FBI agents who went there to receive additional materials were given “a single Redweld envelope, double-wrapped in tape, containing the documents," the filing states.
That envelope, according to the FBI, contained 38 unique documents with classification markings, including 16 documents marked secret and 17 marked top secret.
The investigators were permitted to visit the storage room but were not allowed to open or look inside any of the boxes, “giving no opportunity for the government to confirm that no documents with classification markings remained,” the Justice Department says.
During that visit, the document says, Trump’s lawyers told investigators that all the records that had come from the White House were stored in one location — a Mar-a-Lago storage room — and that “there were no other records stored in any private office space or other location at the Premises and that all available boxes were searched.”
After that, though, the department, which had subpoenaed video footage for the property, “developed evidence that government records were likely concealed and removed from the Storage Room and that efforts were likely taken to obstruct the government’s investigation.” The filing does not identify the individuals who may have relocated the boxes.
In their August search, agents found classified documents both in the storage room as well as in the former president’s office — including three classified documents found not in boxes, but in office desks.
“That the FBI, in a matter of hours, recovered twice as many documents with classification markings as the ‘diligent search’ that the former President’s counsel and other representatives had weeks to perform calls into serious question the representations made in the June 3 certification and casts doubt on the extent of cooperation in this matter,” the document states.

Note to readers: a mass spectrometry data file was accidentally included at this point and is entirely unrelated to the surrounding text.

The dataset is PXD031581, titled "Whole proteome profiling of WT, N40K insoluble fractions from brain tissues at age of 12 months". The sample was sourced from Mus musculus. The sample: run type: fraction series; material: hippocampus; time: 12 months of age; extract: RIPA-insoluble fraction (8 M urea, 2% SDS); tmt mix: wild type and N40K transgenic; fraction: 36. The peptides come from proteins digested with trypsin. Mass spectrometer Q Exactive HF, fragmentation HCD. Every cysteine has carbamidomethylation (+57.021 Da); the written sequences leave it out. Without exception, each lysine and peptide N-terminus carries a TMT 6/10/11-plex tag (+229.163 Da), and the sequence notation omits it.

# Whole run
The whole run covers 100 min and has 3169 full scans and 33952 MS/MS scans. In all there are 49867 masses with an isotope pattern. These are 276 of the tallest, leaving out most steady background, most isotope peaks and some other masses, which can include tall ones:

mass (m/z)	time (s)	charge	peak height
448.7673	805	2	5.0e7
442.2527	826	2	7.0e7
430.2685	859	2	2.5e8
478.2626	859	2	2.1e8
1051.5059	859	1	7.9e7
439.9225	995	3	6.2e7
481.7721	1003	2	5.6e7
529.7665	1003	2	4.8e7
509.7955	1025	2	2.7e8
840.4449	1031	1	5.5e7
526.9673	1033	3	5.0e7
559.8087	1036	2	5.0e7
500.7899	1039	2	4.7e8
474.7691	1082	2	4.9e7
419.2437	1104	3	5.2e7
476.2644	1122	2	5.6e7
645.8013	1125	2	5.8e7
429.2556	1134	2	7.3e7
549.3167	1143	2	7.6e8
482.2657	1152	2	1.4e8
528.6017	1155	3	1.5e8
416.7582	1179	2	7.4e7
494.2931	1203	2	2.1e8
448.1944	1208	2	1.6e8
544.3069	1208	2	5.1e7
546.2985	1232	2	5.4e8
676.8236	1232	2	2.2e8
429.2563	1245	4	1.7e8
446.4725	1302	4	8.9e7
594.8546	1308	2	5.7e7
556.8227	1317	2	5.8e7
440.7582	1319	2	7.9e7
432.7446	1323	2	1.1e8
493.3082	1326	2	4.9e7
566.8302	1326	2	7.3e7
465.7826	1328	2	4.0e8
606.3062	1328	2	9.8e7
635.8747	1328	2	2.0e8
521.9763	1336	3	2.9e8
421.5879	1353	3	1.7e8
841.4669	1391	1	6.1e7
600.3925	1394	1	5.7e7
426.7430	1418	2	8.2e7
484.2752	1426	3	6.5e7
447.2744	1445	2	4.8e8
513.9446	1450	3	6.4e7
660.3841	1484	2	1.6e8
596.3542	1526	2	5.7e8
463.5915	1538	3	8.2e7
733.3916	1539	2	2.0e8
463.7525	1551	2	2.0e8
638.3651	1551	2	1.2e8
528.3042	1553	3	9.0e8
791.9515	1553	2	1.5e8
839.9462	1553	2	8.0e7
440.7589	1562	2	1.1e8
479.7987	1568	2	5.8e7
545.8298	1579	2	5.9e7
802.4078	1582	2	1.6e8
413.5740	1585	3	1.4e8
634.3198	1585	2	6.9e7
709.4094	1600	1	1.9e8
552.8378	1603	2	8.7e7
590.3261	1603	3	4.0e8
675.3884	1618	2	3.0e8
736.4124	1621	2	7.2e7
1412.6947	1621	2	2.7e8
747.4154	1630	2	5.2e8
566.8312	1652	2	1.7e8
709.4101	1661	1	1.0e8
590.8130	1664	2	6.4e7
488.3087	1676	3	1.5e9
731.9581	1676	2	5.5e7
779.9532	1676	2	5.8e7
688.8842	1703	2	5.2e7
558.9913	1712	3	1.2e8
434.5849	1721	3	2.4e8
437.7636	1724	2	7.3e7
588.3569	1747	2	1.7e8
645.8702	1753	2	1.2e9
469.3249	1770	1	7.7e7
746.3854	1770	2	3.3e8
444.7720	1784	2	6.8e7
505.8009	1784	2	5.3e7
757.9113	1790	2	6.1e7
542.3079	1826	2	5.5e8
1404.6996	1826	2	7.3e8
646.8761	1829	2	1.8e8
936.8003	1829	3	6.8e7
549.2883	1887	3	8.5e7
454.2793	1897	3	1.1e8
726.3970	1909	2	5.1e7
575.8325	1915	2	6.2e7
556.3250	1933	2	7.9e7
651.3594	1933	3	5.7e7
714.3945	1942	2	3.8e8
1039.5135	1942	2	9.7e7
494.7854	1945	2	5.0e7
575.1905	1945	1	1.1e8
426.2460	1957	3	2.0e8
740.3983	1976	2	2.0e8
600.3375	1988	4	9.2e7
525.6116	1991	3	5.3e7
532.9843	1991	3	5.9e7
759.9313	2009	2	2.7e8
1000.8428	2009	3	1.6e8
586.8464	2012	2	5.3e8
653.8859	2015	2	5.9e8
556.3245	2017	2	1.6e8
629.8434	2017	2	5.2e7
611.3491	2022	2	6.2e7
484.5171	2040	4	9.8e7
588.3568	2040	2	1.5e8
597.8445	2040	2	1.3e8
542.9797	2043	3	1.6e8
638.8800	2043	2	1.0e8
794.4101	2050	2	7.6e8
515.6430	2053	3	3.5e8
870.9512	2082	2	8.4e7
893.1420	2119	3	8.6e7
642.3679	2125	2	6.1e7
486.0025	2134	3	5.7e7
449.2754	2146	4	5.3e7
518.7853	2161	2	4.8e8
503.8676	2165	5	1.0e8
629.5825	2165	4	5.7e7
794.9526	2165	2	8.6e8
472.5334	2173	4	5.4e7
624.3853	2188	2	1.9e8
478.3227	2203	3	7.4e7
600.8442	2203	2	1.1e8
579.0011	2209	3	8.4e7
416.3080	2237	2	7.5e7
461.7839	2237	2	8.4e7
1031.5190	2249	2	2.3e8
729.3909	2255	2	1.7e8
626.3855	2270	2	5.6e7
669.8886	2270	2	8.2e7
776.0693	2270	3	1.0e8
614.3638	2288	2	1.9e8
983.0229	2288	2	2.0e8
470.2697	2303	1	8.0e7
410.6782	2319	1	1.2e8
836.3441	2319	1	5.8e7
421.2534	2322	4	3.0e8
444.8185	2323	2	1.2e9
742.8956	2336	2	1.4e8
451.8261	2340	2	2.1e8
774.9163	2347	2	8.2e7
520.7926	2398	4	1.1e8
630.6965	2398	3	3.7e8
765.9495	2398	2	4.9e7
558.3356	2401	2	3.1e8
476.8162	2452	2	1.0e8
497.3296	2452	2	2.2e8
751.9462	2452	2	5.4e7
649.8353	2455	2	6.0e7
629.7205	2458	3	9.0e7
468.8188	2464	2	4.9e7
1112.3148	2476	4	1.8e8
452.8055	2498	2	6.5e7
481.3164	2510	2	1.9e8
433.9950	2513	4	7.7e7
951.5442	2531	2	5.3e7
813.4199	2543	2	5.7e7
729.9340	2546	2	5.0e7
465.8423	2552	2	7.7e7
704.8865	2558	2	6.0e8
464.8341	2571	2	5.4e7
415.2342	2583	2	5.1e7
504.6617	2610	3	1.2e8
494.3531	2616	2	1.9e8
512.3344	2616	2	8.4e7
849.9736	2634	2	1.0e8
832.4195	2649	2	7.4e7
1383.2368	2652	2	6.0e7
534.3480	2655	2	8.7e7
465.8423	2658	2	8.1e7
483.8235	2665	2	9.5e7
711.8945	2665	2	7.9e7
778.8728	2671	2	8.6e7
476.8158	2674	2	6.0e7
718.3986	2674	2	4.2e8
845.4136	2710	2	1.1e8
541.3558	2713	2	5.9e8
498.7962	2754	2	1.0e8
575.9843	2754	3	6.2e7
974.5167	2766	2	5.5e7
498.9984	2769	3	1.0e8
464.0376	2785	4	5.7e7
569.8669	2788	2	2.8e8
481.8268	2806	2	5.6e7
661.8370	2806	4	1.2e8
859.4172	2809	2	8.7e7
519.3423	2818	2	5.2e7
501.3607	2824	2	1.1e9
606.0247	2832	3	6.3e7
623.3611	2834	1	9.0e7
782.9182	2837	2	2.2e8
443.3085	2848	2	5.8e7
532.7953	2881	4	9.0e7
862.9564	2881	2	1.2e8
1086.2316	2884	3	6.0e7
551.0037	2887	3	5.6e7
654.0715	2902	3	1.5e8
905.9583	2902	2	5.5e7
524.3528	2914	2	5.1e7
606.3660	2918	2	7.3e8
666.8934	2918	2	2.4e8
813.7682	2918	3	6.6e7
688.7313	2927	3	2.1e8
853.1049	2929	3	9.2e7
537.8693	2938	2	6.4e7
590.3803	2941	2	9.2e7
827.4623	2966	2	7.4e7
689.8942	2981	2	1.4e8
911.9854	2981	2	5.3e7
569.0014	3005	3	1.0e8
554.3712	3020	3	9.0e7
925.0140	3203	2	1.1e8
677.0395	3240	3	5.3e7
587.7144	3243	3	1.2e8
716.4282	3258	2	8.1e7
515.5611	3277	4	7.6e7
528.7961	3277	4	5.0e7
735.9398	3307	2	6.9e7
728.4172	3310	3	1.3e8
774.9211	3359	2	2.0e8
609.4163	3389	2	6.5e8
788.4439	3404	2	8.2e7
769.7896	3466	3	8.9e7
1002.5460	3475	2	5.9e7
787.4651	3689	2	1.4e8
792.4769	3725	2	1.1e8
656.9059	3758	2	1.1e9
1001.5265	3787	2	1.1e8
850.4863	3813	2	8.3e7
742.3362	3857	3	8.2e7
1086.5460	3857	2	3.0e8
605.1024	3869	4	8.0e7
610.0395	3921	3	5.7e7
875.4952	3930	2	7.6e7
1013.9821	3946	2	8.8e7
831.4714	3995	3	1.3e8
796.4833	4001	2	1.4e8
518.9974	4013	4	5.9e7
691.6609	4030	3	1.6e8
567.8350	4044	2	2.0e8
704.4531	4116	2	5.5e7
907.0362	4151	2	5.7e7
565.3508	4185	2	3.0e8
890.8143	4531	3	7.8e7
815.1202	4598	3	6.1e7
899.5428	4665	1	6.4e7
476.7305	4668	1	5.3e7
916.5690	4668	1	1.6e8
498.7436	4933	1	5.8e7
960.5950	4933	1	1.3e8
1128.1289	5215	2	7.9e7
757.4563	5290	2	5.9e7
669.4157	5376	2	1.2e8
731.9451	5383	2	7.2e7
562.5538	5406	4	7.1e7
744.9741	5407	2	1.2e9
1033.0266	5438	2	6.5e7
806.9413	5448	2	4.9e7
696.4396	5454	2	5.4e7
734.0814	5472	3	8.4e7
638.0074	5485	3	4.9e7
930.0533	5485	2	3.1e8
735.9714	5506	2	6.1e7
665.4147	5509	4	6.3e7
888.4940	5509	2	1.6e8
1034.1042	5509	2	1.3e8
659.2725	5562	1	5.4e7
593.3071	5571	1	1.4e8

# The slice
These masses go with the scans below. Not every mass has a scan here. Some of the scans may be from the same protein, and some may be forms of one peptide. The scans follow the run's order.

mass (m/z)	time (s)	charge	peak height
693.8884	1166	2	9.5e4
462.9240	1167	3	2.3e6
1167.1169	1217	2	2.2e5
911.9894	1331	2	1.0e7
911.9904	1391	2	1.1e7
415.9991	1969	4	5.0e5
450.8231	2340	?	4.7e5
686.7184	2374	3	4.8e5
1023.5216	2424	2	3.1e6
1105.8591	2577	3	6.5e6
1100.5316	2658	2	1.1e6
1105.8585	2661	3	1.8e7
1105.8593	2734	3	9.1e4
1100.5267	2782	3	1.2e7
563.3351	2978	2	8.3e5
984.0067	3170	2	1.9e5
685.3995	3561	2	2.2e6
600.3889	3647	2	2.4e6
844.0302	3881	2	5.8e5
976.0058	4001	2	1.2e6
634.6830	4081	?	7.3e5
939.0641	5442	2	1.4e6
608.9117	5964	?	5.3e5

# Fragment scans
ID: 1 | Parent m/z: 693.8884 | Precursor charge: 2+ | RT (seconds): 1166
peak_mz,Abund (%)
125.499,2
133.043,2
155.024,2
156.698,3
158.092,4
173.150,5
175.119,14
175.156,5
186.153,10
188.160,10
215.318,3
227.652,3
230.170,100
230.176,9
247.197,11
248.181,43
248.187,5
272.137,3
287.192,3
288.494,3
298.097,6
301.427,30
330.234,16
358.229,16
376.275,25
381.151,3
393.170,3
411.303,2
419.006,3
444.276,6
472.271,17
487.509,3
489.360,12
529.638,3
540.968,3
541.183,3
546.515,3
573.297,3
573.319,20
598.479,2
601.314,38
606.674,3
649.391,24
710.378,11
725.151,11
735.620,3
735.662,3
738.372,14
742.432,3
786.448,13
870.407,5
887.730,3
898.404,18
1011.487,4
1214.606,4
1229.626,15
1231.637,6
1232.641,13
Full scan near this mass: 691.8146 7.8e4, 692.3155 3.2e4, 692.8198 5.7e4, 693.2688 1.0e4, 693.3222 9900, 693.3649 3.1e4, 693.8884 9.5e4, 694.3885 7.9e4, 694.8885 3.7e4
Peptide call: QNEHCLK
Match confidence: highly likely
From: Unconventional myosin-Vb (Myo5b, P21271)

It says, “In some instances, even the FBI counterintelligence personnel and DOJ attorneys conducting the review required additional clearances before they were permitted to review certain documents.”
The investigation began from a referral from the National Archives and Records Administration, which recovered 15 boxes from Mar-a-Lago in January that were found to contain 184 documents with classified markings, including top secret information.
The purpose of the Tuesday night filing was to oppose a request from the Trump legal team for a special master to review the documents seized during this month's search and to return to him certain seized property. U.S. District Judge Aileen Cannon is set to hear arguments on the matter on Thursday.
Cannon on Saturday said it was her “preliminary intent” to appoint such a person but also gave the Justice Department an opportunity to respond.
On Monday, the department said it had already completed its review of potentially privileged documents and identified a “limited set of materials that potentially contain attorney-client privileged information.” It said Tuesday that a special master was therefore “unnecessary" and that the presidential records that were taken from the home do not belong to Trump.
Colvin and Balsamo reported from New York.